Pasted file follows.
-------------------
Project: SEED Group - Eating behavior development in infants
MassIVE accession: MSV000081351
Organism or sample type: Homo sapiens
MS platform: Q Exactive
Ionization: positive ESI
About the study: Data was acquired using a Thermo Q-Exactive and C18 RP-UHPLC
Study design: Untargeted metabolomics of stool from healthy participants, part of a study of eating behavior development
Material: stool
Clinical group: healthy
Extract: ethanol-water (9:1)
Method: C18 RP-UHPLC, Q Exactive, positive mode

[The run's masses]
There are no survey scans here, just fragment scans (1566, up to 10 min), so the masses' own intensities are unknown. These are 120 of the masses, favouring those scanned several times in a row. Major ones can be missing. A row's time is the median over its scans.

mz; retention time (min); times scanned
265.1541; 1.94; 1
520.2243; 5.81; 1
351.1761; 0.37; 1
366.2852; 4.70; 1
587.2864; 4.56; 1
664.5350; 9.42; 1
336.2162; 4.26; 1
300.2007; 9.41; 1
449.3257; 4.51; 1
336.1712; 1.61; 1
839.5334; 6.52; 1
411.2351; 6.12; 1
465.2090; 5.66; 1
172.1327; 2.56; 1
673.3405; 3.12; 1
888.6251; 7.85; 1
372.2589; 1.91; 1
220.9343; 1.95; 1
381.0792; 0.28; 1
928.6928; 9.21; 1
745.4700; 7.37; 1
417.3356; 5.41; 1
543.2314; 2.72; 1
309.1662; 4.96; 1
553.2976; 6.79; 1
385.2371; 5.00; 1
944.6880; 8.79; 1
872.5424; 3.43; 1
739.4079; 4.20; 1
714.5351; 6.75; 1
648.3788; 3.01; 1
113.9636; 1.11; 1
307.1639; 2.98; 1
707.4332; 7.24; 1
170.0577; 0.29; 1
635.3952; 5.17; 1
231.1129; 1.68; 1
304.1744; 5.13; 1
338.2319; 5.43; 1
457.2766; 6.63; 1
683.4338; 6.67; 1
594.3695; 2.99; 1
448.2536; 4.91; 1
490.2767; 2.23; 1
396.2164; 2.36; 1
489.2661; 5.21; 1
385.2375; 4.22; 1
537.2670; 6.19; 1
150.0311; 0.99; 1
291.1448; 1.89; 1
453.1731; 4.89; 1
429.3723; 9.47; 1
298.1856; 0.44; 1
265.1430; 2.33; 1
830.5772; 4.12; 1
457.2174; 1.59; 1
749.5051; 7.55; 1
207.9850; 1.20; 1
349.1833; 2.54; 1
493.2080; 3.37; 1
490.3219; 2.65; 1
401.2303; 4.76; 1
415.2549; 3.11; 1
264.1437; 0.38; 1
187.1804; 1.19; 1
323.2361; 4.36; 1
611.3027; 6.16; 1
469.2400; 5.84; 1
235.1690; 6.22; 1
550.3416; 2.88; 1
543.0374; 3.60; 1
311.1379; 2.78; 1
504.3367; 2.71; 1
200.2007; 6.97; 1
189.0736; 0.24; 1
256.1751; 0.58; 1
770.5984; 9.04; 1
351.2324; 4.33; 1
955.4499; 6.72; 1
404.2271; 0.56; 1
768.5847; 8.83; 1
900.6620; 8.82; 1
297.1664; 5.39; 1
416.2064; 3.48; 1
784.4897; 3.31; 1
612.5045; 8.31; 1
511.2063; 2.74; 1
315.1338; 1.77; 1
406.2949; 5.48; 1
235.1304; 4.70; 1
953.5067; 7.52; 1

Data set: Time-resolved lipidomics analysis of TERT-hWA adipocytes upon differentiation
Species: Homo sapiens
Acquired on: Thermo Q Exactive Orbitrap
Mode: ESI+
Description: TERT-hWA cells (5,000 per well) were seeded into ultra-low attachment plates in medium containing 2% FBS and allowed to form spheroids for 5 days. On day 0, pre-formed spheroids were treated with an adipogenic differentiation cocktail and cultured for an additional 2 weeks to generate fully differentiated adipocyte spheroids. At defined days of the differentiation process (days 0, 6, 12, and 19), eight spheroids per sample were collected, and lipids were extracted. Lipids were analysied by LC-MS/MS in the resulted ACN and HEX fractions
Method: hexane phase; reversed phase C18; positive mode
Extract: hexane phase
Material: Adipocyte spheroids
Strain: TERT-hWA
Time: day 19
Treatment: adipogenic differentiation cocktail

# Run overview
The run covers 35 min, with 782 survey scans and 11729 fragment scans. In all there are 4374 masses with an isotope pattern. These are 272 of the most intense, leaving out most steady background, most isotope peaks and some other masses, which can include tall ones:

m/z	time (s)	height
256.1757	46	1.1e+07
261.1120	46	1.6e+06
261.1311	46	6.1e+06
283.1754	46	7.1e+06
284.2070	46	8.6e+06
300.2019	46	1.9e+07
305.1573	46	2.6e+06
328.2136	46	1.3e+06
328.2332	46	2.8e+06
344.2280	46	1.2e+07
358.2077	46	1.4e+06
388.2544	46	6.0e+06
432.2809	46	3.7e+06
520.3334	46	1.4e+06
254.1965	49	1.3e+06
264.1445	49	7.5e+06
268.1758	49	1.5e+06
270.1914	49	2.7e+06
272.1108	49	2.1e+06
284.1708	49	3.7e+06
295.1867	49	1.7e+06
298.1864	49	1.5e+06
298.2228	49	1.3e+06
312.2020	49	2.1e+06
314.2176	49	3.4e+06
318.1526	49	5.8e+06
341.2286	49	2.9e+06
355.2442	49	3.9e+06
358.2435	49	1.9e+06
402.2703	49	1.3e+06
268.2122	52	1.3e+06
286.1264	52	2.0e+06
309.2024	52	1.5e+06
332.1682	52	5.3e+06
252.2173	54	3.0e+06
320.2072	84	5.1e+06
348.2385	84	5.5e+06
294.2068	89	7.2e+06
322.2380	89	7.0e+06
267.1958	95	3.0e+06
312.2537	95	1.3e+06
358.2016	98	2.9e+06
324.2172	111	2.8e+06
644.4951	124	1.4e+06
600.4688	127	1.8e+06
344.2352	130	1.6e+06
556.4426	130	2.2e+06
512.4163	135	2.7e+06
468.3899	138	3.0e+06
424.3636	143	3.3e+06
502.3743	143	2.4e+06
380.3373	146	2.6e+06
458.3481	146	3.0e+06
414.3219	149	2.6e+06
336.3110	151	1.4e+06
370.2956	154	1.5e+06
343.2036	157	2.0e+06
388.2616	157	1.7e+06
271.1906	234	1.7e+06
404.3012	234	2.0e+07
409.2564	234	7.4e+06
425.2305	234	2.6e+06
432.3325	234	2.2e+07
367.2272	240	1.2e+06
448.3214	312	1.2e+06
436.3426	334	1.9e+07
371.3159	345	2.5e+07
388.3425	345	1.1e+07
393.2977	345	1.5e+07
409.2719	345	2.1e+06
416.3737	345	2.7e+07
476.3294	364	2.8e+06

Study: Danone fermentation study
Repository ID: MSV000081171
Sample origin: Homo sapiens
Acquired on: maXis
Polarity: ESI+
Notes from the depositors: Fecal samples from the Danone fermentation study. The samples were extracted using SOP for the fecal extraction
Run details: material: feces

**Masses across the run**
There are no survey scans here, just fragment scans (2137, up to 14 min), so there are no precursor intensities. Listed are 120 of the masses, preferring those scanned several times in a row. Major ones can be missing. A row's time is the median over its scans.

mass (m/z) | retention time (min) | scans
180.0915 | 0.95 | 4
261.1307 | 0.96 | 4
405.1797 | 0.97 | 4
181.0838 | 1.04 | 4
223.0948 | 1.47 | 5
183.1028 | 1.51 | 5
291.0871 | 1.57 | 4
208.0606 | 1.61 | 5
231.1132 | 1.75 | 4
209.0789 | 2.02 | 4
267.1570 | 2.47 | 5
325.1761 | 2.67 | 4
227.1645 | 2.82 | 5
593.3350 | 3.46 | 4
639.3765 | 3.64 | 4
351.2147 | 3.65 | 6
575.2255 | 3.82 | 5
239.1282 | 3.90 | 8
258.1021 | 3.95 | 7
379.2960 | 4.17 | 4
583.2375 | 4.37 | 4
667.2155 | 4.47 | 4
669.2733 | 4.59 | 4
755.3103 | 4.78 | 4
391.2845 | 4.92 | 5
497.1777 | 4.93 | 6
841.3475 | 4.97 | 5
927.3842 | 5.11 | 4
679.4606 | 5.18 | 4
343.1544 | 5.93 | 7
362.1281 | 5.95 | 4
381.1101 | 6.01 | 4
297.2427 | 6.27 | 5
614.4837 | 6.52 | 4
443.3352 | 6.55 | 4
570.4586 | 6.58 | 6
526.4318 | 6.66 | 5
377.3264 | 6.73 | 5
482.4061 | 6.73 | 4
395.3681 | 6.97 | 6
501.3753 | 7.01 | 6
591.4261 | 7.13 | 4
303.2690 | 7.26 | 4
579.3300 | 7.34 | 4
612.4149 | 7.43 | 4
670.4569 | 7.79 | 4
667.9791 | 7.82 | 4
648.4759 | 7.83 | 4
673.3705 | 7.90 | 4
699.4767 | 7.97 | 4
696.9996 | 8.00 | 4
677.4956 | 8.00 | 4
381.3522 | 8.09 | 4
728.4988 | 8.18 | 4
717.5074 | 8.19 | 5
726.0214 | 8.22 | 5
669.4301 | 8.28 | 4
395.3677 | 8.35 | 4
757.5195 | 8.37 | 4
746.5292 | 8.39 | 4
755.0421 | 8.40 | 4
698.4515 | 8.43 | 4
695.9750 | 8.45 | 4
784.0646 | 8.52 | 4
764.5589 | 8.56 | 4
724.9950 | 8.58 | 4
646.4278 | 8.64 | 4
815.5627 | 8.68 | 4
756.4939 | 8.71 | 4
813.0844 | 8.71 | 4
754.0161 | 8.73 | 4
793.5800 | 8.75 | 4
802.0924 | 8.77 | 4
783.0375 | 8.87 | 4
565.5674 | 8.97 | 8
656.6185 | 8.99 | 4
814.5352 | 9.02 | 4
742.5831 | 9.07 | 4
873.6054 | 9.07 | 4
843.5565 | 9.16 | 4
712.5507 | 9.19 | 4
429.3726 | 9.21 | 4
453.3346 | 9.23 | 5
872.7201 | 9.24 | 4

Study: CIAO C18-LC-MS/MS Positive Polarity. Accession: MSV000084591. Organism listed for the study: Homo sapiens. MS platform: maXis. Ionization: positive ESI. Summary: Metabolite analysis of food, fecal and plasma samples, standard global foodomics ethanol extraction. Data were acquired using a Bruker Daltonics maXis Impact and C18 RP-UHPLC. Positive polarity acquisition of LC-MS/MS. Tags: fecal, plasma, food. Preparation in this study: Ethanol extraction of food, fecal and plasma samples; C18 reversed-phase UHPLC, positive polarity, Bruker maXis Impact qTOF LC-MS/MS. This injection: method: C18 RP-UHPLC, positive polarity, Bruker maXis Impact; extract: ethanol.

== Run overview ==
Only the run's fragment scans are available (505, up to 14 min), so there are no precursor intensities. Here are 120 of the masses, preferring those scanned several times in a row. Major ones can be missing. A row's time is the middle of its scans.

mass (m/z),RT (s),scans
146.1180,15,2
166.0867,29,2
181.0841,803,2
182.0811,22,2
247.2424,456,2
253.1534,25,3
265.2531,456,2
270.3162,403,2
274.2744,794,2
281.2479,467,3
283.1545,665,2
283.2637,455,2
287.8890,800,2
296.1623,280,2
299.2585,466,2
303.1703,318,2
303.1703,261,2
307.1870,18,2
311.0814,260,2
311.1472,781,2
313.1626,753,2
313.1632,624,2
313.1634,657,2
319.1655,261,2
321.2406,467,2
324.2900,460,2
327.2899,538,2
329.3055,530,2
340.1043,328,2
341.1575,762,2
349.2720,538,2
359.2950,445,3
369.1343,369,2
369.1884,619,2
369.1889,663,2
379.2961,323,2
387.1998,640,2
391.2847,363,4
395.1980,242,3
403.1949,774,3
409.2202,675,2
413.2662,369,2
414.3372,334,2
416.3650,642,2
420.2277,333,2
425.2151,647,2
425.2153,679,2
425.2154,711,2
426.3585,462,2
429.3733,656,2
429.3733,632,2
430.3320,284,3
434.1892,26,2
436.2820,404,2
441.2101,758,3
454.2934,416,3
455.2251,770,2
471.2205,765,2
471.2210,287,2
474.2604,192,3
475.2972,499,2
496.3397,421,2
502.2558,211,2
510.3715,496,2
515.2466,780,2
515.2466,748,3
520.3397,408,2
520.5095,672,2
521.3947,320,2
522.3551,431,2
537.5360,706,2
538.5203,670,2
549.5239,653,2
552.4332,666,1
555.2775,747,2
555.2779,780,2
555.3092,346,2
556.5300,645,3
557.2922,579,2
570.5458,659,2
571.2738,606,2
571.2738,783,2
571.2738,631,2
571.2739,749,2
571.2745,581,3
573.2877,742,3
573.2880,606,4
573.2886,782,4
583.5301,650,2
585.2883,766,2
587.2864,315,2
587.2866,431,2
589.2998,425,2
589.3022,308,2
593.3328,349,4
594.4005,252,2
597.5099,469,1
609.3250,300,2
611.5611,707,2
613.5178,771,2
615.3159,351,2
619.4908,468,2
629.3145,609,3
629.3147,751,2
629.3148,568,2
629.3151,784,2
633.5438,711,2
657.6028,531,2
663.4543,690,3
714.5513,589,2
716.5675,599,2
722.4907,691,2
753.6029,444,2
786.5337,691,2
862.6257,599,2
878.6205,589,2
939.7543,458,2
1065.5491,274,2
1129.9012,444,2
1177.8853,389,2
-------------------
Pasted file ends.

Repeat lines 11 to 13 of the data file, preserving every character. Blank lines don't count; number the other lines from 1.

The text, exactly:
Method: C18 RP-UHPLC, Q Exactive, positive mode

[The run's masses]
There are no survey scans here, just fragment scans (1566, up to 10 min), so the masses' own intensities are unknown. These are 120 of the masses, favouring those scanned several times in a row. Major ones can be missing. A row's time is the median over its scans.